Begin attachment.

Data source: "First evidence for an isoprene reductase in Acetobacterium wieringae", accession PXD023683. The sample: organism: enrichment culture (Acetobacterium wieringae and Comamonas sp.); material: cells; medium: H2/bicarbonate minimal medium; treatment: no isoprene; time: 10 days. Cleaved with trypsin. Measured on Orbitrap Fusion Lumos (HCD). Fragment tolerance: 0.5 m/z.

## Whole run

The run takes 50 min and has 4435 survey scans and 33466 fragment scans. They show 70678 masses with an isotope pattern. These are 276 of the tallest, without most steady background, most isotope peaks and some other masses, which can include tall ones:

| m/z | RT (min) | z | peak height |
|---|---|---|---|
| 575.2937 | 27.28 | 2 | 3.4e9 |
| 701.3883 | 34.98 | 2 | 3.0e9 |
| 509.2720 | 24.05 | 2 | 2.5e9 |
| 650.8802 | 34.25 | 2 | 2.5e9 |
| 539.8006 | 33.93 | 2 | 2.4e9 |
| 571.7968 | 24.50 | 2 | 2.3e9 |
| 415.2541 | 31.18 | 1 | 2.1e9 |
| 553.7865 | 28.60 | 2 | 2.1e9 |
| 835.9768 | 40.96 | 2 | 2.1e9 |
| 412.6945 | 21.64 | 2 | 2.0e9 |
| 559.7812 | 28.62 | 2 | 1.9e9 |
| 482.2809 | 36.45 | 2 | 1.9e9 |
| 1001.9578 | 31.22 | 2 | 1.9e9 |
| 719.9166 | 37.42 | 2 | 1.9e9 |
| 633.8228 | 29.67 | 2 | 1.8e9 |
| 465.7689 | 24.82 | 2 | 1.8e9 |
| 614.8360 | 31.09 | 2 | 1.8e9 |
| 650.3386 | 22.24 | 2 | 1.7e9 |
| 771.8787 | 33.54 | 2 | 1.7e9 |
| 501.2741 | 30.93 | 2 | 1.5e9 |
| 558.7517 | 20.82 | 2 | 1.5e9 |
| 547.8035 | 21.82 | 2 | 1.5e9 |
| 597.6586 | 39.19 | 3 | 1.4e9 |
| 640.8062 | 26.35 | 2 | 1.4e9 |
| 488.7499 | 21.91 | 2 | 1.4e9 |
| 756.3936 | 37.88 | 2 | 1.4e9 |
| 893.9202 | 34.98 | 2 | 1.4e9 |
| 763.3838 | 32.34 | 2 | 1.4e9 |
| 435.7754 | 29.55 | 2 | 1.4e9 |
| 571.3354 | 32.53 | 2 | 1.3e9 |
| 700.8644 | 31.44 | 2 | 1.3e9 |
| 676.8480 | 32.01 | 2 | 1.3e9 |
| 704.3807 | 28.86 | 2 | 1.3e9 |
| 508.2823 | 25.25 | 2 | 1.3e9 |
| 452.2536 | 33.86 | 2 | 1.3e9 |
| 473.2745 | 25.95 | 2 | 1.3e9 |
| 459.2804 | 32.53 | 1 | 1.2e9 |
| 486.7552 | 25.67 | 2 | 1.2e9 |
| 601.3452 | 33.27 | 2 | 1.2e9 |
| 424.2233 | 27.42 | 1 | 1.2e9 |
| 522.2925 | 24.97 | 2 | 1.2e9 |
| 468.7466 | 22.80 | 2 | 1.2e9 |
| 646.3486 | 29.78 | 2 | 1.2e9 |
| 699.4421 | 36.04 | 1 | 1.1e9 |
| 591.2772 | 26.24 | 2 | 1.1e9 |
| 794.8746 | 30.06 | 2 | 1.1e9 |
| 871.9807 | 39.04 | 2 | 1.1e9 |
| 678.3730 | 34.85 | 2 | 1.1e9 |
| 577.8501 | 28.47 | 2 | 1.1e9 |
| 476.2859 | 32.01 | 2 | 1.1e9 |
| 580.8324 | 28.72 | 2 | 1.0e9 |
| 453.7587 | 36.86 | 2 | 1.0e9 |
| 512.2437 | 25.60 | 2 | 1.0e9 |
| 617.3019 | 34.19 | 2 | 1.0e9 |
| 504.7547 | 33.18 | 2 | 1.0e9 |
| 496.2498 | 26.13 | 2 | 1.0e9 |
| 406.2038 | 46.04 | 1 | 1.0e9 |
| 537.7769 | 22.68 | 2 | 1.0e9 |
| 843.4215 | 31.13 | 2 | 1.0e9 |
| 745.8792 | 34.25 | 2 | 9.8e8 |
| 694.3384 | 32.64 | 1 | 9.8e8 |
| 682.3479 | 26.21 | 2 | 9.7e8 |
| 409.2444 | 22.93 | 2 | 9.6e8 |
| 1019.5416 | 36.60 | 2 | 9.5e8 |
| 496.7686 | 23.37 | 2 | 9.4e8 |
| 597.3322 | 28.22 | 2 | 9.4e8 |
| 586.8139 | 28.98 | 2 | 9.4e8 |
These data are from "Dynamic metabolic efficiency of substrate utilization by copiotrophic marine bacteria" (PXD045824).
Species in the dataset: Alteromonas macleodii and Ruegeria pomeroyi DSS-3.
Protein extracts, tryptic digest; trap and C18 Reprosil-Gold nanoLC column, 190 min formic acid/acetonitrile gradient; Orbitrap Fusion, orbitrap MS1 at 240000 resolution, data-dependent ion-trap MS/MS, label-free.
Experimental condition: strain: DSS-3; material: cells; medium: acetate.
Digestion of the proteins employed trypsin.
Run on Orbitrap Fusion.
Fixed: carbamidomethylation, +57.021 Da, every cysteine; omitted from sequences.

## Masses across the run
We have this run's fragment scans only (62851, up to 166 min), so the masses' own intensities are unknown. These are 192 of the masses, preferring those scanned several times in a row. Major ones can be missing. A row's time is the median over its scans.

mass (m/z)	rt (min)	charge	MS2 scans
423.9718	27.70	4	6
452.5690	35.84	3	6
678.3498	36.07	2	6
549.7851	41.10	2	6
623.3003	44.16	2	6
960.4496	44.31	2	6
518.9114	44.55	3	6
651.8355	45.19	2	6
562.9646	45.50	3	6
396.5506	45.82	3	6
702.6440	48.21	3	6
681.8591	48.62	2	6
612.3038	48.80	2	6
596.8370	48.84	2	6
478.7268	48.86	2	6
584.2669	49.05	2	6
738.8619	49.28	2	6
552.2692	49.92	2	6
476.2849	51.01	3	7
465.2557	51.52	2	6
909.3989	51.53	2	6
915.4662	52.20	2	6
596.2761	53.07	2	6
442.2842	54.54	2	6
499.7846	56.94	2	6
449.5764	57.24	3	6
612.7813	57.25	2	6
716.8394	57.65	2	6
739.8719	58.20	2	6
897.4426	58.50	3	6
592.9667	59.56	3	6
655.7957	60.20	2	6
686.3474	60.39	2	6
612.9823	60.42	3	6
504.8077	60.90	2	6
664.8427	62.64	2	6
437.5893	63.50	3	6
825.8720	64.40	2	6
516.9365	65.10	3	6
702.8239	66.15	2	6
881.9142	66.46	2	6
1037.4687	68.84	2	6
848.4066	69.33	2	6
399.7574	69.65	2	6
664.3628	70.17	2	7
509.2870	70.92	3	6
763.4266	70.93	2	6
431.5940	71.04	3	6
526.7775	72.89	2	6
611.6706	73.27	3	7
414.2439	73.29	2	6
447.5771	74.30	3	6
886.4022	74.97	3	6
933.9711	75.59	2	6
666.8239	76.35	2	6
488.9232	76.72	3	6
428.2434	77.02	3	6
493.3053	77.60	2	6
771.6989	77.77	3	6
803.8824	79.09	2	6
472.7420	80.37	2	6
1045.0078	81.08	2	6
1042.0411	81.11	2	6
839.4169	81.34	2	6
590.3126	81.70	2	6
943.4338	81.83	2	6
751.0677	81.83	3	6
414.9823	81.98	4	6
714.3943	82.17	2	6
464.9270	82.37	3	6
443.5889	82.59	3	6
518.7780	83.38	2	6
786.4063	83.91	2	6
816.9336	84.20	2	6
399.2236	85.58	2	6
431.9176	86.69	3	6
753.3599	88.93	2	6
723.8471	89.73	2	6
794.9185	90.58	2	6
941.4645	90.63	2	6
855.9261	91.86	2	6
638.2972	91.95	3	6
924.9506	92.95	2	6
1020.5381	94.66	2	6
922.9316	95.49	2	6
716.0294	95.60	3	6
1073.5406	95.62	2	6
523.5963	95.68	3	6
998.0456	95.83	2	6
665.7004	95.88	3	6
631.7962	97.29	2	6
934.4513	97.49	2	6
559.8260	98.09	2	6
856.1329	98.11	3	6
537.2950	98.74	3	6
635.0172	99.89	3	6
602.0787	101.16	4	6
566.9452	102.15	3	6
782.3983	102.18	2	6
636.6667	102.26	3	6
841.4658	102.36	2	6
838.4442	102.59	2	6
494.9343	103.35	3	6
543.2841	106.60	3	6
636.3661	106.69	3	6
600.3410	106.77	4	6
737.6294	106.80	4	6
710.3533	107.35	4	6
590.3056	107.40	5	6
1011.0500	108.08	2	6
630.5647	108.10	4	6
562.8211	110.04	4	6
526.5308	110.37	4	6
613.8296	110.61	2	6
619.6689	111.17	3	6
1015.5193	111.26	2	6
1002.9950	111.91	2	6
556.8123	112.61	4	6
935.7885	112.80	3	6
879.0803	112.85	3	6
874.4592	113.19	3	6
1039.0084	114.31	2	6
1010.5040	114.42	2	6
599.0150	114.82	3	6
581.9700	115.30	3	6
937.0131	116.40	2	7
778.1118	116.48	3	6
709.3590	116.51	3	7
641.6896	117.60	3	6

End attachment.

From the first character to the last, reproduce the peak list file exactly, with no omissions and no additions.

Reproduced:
Data source: "First evidence for an isoprene reductase in Acetobacterium wieringae", accession PXD023683. The sample: organism: enrichment culture (Acetobacterium wieringae and Comamonas sp.); material: cells; medium: H2/bicarbonate minimal medium; treatment: no isoprene; time: 10 days. Cleaved with trypsin. Measured on Orbitrap Fusion Lumos (HCD). Fragment tolerance: 0.5 m/z.

## Whole run

The run takes 50 min and has 4435 survey scans and 33466 fragment scans. They show 70678 masses with an isotope pattern. These are 276 of the tallest, without most steady background, most isotope peaks and some other masses, which can include tall ones:

| m/z | RT (min) | z | peak height |
|---|---|---|---|
| 575.2937 | 27.28 | 2 | 3.4e9 |
| 701.3883 | 34.98 | 2 | 3.0e9 |
| 509.2720 | 24.05 | 2 | 2.5e9 |
| 650.8802 | 34.25 | 2 | 2.5e9 |
| 539.8006 | 33.93 | 2 | 2.4e9 |
| 571.7968 | 24.50 | 2 | 2.3e9 |
| 415.2541 | 31.18 | 1 | 2.1e9 |
| 553.7865 | 28.60 | 2 | 2.1e9 |
| 835.9768 | 40.96 | 2 | 2.1e9 |
| 412.6945 | 21.64 | 2 | 2.0e9 |
| 559.7812 | 28.62 | 2 | 1.9e9 |
| 482.2809 | 36.45 | 2 | 1.9e9 |
| 1001.9578 | 31.22 | 2 | 1.9e9 |
| 719.9166 | 37.42 | 2 | 1.9e9 |
| 633.8228 | 29.67 | 2 | 1.8e9 |
| 465.7689 | 24.82 | 2 | 1.8e9 |
| 614.8360 | 31.09 | 2 | 1.8e9 |
| 650.3386 | 22.24 | 2 | 1.7e9 |
| 771.8787 | 33.54 | 2 | 1.7e9 |
| 501.2741 | 30.93 | 2 | 1.5e9 |
| 558.7517 | 20.82 | 2 | 1.5e9 |
| 547.8035 | 21.82 | 2 | 1.5e9 |
| 597.6586 | 39.19 | 3 | 1.4e9 |
| 640.8062 | 26.35 | 2 | 1.4e9 |
| 488.7499 | 21.91 | 2 | 1.4e9 |
| 756.3936 | 37.88 | 2 | 1.4e9 |
| 893.9202 | 34.98 | 2 | 1.4e9 |
| 763.3838 | 32.34 | 2 | 1.4e9 |
| 435.7754 | 29.55 | 2 | 1.4e9 |
| 571.3354 | 32.53 | 2 | 1.3e9 |
| 700.8644 | 31.44 | 2 | 1.3e9 |
| 676.8480 | 32.01 | 2 | 1.3e9 |
| 704.3807 | 28.86 | 2 | 1.3e9 |
| 508.2823 | 25.25 | 2 | 1.3e9 |
| 452.2536 | 33.86 | 2 | 1.3e9 |
| 473.2745 | 25.95 | 2 | 1.3e9 |
| 459.2804 | 32.53 | 1 | 1.2e9 |
| 486.7552 | 25.67 | 2 | 1.2e9 |
| 601.3452 | 33.27 | 2 | 1.2e9 |
| 424.2233 | 27.42 | 1 | 1.2e9 |
| 522.2925 | 24.97 | 2 | 1.2e9 |
| 468.7466 | 22.80 | 2 | 1.2e9 |
| 646.3486 | 29.78 | 2 | 1.2e9 |
| 699.4421 | 36.04 | 1 | 1.1e9 |
| 591.2772 | 26.24 | 2 | 1.1e9 |
| 794.8746 | 30.06 | 2 | 1.1e9 |
| 871.9807 | 39.04 | 2 | 1.1e9 |
| 678.3730 | 34.85 | 2 | 1.1e9 |
| 577.8501 | 28.47 | 2 | 1.1e9 |
| 476.2859 | 32.01 | 2 | 1.1e9 |
| 580.8324 | 28.72 | 2 | 1.0e9 |
| 453.7587 | 36.86 | 2 | 1.0e9 |
| 512.2437 | 25.60 | 2 | 1.0e9 |
| 617.3019 | 34.19 | 2 | 1.0e9 |
| 504.7547 | 33.18 | 2 | 1.0e9 |
| 496.2498 | 26.13 | 2 | 1.0e9 |
| 406.2038 | 46.04 | 1 | 1.0e9 |
| 537.7769 | 22.68 | 2 | 1.0e9 |
| 843.4215 | 31.13 | 2 | 1.0e9 |
| 745.8792 | 34.25 | 2 | 9.8e8 |
| 694.3384 | 32.64 | 1 | 9.8e8 |
| 682.3479 | 26.21 | 2 | 9.7e8 |
| 409.2444 | 22.93 | 2 | 9.6e8 |
| 1019.5416 | 36.60 | 2 | 9.5e8 |
| 496.7686 | 23.37 | 2 | 9.4e8 |
| 597.3322 | 28.22 | 2 | 9.4e8 |
| 586.8139 | 28.98 | 2 | 9.4e8 |
These data are from "Dynamic metabolic efficiency of substrate utilization by copiotrophic marine bacteria" (PXD045824).
Species in the dataset: Alteromonas macleodii and Ruegeria pomeroyi DSS-3.
Protein extracts, tryptic digest; trap and C18 Reprosil-Gold nanoLC column, 190 min formic acid/acetonitrile gradient; Orbitrap Fusion, orbitrap MS1 at 240000 resolution, data-dependent ion-trap MS/MS, label-free.
Experimental condition: strain: DSS-3; material: cells; medium: acetate.
Digestion of the proteins employed trypsin.
Run on Orbitrap Fusion.
Fixed: carbamidomethylation, +57.021 Da, every cysteine; omitted from sequences.

## Masses across the run
We have this run's fragment scans only (62851, up to 166 min), so the masses' own intensities are unknown. These are 192 of the masses, preferring those scanned several times in a row. Major ones can be missing. A row's time is the median over its scans.

mass (m/z)	rt (min)	charge	MS2 scans
423.9718	27.70	4	6
452.5690	35.84	3	6
678.3498	36.07	2	6
549.7851	41.10	2	6
623.3003	44.16	2	6
960.4496	44.31	2	6
518.9114	44.55	3	6
651.8355	45.19	2	6
562.9646	45.50	3	6
396.5506	45.82	3	6
702.6440	48.21	3	6
681.8591	48.62	2	6
612.3038	48.80	2	6
596.8370	48.84	2	6
478.7268	48.86	2	6
584.2669	49.05	2	6
738.8619	49.28	2	6
552.2692	49.92	2	6
476.2849	51.01	3	7
465.2557	51.52	2	6
909.3989	51.53	2	6
915.4662	52.20	2	6
596.2761	53.07	2	6
442.2842	54.54	2	6
499.7846	56.94	2	6
449.5764	57.24	3	6
612.7813	57.25	2	6
716.8394	57.65	2	6
739.8719	58.20	2	6
897.4426	58.50	3	6
592.9667	59.56	3	6
655.7957	60.20	2	6
686.3474	60.39	2	6
612.9823	60.42	3	6
504.8077	60.90	2	6
664.8427	62.64	2	6
437.5893	63.50	3	6
825.8720	64.40	2	6
516.9365	65.10	3	6
702.8239	66.15	2	6
881.9142	66.46	2	6
1037.4687	68.84	2	6
848.4066	69.33	2	6
399.7574	69.65	2	6
664.3628	70.17	2	7
509.2870	70.92	3	6
763.4266	70.93	2	6
431.5940	71.04	3	6
526.7775	72.89	2	6
611.6706	73.27	3	7
414.2439	73.29	2	6
447.5771	74.30	3	6
886.4022	74.97	3	6
933.9711	75.59	2	6
666.8239	76.35	2	6
488.9232	76.72	3	6
428.2434	77.02	3	6
493.3053	77.60	2	6
771.6989	77.77	3	6
803.8824	79.09	2	6
472.7420	80.37	2	6
1045.0078	81.08	2	6
1042.0411	81.11	2	6
839.4169	81.34	2	6
590.3126	81.70	2	6
943.4338	81.83	2	6
751.0677	81.83	3	6
414.9823	81.98	4	6
714.3943	82.17	2	6
464.9270	82.37	3	6
443.5889	82.59	3	6
518.7780	83.38	2	6
786.4063	83.91	2	6
816.9336	84.20	2	6
399.2236	85.58	2	6
431.9176	86.69	3	6
753.3599	88.93	2	6
723.8471	89.73	2	6
794.9185	90.58	2	6
941.4645	90.63	2	6
855.9261	91.86	2	6
638.2972	91.95	3	6
924.9506	92.95	2	6
1020.5381	94.66	2	6
922.9316	95.49	2	6
716.0294	95.60	3	6
1073.5406	95.62	2	6
523.5963	95.68	3	6
998.0456	95.83	2	6
665.7004	95.88	3	6
631.7962	97.29	2	6
934.4513	97.49	2	6
559.8260	98.09	2	6
856.1329	98.11	3	6
537.2950	98.74	3	6
635.0172	99.89	3	6
602.0787	101.16	4	6
566.9452	102.15	3	6
782.3983	102.18	2	6
636.6667	102.26	3	6
841.4658	102.36	2	6
838.4442	102.59	2	6
494.9343	103.35	3	6
543.2841	106.60	3	6
636.3661	106.69	3	6
600.3410	106.77	4	6
737.6294	106.80	4	6
710.3533	107.35	4	6
590.3056	107.40	5	6
1011.0500	108.08	2	6
630.5647	108.10	4	6
562.8211	110.04	4	6
526.5308	110.37	4	6
613.8296	110.61	2	6
619.6689	111.17	3	6
1015.5193	111.26	2	6
1002.9950	111.91	2	6
556.8123	112.61	4	6
935.7885	112.80	3	6
879.0803	112.85	3	6
874.4592	113.19	3	6
1039.0084	114.31	2	6
1010.5040	114.42	2	6
599.0150	114.82	3	6
581.9700	115.30	3	6
937.0131	116.40	2	7
778.1118	116.48	3	6
709.3590	116.51	3	7
641.6896	117.60	3	6